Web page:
Louisiana Republican Senator Bill Cassidy, a medical doctor, complained about Democrats trying to paint the GOP as the enemy of pre-existing-condition coverage. Not true, he says: Democrats are trying to rewrite history. They want to "set the stage for a single-payer health care system," and Medicare for all.
Citing a drop in Americans' life expectancy, Georges C. Benjamin, executive director of the American Public Health Association, counseled voters to ask candidates questions about prevention; the best leaders "address the root of the problem." That means funding public health programs, research on gun violence and the health fallout from climate change, opioids and more. "Ask what the long-term effect would be on your community if parents can't earn enough to pay the rent and women can't plan a family on their terms."
Maybe the Democrats are delusional?
Conor Friedersdorf, a political independent, confided in the LA Times that he usually votes "candidate," not "party." Not this time -- he's voting Democratic. "The reason is simple: President Trump." Voters must decide whether the President "will continue to enjoy the endless support of a Congress controlled by his fellow Republicans, or confront a Democratic House that checks his power."
But Democrats expecting a rout in reaction to Trump may be delusional, argued Jason L. Riley, in the Wall Street Journal. "Economic growth has accelerated, unemployment is low, salaries are increasing, and consumer confidence is strong." Two years in, "who's afraid of Donald Trump?"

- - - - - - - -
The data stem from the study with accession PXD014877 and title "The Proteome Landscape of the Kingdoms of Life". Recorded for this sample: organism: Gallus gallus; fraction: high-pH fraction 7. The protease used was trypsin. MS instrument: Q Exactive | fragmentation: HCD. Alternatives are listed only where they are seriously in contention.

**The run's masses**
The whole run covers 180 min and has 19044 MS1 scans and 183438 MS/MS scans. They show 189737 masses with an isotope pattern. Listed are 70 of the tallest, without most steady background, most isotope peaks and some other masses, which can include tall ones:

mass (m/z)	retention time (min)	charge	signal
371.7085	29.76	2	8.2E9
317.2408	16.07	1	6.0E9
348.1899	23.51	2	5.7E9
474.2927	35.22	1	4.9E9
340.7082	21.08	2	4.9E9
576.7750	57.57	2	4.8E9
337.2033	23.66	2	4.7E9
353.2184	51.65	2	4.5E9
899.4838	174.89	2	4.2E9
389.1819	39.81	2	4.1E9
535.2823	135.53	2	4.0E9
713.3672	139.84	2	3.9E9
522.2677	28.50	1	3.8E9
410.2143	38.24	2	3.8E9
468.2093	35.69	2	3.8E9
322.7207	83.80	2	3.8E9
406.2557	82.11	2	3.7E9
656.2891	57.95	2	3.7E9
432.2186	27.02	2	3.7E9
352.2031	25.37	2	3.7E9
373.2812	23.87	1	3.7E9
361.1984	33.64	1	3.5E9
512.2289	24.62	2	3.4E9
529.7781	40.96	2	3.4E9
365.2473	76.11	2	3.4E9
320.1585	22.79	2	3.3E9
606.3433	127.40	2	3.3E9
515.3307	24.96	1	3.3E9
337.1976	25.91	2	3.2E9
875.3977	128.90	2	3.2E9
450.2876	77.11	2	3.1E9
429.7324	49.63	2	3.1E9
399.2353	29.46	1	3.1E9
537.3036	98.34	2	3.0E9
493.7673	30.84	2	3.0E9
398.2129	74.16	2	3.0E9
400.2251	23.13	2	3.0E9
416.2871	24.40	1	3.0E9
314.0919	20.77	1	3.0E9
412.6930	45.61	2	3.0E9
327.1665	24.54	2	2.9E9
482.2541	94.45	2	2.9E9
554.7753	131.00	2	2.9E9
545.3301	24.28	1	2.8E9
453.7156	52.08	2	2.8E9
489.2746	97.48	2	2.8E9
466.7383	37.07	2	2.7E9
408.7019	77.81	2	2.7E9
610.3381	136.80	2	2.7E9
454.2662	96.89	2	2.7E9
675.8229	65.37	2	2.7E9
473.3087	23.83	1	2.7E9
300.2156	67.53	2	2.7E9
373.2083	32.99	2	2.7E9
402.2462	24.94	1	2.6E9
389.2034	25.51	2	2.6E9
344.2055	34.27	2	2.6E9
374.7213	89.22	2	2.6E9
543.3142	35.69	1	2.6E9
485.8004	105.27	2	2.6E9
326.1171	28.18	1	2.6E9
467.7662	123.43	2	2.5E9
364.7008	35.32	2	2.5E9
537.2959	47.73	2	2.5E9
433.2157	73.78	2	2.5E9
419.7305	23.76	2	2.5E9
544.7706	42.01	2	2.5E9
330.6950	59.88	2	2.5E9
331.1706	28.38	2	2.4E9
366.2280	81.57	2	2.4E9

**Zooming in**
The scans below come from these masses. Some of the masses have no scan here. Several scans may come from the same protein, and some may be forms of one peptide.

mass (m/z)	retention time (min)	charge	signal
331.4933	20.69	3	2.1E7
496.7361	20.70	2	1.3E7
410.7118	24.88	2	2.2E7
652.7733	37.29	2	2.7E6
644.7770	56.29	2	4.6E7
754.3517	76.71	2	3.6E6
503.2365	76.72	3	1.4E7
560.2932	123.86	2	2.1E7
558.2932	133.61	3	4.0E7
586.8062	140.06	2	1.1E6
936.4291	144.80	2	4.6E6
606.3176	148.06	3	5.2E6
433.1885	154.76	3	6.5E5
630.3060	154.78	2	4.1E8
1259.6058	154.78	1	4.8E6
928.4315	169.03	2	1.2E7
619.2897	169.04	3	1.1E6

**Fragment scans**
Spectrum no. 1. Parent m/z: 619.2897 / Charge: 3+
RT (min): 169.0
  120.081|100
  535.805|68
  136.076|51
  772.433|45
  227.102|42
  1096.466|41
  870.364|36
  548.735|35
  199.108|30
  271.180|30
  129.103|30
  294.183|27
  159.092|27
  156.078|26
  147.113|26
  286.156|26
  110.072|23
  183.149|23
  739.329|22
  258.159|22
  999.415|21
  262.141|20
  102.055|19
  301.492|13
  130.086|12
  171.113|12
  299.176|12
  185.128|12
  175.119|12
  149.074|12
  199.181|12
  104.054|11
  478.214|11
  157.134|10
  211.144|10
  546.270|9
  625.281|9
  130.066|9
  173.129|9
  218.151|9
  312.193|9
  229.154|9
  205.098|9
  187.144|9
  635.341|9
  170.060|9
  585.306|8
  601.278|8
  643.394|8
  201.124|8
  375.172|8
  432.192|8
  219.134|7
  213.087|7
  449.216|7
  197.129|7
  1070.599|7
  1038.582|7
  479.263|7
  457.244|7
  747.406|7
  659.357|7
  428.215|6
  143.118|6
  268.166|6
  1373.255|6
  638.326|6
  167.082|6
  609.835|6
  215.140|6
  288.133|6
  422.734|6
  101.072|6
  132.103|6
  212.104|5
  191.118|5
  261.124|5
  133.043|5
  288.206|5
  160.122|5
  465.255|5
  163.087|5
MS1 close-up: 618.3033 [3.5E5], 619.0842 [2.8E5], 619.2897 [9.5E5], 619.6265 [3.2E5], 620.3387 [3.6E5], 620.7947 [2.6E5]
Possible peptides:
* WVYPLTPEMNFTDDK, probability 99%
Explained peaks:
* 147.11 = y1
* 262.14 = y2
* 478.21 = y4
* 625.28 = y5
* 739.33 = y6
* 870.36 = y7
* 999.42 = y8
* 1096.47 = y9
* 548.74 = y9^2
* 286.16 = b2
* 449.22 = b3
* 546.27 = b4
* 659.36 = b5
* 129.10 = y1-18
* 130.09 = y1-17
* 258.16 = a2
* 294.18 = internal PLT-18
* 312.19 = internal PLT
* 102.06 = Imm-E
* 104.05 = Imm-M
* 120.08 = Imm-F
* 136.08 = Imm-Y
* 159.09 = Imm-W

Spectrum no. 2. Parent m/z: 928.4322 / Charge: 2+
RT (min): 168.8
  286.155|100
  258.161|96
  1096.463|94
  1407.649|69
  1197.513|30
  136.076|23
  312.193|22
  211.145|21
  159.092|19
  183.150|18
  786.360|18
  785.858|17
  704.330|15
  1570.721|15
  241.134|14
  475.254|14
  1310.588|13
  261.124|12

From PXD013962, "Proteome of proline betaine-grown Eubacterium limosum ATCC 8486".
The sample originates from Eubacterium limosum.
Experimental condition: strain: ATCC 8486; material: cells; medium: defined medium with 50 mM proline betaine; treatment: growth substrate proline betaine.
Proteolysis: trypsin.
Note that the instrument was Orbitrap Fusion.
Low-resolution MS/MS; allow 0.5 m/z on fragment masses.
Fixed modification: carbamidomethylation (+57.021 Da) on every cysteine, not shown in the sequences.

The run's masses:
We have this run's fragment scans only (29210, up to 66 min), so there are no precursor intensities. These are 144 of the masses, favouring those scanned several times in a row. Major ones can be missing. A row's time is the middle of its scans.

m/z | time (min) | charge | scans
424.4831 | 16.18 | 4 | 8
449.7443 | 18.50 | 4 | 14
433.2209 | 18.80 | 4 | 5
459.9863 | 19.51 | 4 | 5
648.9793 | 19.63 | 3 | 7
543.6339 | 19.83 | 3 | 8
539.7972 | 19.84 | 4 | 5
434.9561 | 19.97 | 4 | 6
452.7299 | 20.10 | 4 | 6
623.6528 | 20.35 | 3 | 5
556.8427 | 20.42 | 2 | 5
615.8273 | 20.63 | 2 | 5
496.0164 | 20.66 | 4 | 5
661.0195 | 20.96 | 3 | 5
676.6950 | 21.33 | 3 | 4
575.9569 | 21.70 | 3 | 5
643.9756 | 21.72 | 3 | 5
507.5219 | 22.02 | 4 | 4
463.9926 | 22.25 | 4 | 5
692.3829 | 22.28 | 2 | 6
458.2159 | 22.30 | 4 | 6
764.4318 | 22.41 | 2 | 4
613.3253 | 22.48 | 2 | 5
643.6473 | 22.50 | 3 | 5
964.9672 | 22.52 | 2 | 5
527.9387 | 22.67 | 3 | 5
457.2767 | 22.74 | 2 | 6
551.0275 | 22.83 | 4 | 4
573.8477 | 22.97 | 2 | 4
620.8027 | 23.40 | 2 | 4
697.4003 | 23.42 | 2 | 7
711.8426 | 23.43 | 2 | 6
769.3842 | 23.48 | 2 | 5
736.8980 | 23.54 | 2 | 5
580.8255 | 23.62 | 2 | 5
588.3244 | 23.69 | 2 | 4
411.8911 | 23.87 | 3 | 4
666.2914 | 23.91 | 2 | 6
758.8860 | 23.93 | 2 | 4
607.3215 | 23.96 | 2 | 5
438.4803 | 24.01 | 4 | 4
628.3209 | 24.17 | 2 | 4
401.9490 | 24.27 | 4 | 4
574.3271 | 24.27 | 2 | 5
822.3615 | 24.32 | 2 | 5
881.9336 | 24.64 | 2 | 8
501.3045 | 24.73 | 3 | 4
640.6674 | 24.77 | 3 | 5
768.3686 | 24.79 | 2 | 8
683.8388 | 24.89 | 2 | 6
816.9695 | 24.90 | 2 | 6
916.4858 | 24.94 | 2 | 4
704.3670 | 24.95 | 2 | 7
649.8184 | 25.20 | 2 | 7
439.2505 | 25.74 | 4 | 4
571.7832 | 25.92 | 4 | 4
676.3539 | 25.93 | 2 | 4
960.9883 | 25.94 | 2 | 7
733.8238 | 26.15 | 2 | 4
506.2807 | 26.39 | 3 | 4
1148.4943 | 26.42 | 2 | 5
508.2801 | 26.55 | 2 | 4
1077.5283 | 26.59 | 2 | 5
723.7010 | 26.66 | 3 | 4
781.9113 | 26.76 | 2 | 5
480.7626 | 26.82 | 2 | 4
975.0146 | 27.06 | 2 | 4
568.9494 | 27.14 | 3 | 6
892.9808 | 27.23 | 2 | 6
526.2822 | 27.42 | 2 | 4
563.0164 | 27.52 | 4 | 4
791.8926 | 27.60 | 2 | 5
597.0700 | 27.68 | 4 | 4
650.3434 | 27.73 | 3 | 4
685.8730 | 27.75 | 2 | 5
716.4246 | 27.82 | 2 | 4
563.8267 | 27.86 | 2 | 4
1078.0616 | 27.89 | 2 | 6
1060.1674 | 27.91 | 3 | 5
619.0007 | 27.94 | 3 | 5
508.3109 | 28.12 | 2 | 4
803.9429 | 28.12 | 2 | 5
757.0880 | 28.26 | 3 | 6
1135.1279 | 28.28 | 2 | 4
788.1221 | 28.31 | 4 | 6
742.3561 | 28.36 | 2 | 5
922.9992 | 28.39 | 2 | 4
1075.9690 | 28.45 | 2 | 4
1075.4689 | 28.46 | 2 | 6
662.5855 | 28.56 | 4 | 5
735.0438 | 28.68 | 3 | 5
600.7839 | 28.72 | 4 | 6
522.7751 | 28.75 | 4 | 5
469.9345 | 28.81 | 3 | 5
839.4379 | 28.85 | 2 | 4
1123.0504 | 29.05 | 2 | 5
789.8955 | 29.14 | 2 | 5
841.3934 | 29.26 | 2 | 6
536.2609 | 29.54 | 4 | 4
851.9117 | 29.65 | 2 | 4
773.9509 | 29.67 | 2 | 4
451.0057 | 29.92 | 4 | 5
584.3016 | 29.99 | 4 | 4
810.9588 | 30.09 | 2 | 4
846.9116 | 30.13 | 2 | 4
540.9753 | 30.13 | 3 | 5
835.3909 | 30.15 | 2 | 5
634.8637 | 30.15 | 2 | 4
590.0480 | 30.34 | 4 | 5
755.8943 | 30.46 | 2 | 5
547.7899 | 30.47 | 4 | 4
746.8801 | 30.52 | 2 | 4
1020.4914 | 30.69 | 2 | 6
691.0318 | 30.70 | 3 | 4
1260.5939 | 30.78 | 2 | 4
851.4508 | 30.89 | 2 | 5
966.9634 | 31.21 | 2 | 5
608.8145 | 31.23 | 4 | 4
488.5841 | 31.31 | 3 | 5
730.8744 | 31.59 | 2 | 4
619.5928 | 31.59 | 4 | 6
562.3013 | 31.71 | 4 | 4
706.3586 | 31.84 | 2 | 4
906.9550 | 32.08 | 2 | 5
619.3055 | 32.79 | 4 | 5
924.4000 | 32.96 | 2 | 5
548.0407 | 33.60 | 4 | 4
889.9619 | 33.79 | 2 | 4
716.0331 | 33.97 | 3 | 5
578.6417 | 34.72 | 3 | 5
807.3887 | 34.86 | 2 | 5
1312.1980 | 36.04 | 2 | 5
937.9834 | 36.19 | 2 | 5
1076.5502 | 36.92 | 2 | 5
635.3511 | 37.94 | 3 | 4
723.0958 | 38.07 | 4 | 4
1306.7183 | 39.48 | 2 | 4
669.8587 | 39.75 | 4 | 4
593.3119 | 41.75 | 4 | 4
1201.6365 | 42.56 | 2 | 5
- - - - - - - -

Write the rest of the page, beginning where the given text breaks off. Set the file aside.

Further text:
It's in the Constitution
Earlier this week, Trump announced that he would upend the Constitution's 14th amendment and halt birthright citizenship, by executive order—sometime. It's "a desperate midterm election Hail Mary" aimed at anti-immigration voters, wrote John Avlon; ironic to boot, "given the conservative movement's obsession with Obama-era executive orders." It won't hold up in court, he says.
"I'm a birthright citizen," declared Naaz Modan, who rooted in the New Jersey suburbs in the 1980s. "My story and the story of many other first-generation citizens is the American story"—immigrants signing on to "a set of shared ideals—democracy, rights, liberty, opportunity, and equality." She concludes: "It comes as no surprise that a man who called himself a nationalist just one week ago is now undermining these values."
Let's pause on that, wrote Israeli political theorist Yoram Hazony: Trump gets the nationalism vs. globalism issue—"the great political struggle of our age"--exactly right. Before Hitler gave nationalism a bad name, "national independence and self-determination" were seen as "key to a free world... free institutions, limited government, and personal liberties."
Ntozake Shange's pioneering voice
We lost Ntozake Shange, poet, and author of "For Colored Girls Who Have Considered Suicide/When the Rainbow is Enuf" at 70. Jane Carr wrote: "generations of women of color -- and others who felt marginalized, traumatized, or held locked in place by an unforgiving world -- found themselves in Shange's choreopoem." Tweeted actor Kerry Washington, "So grateful for her vision and voice."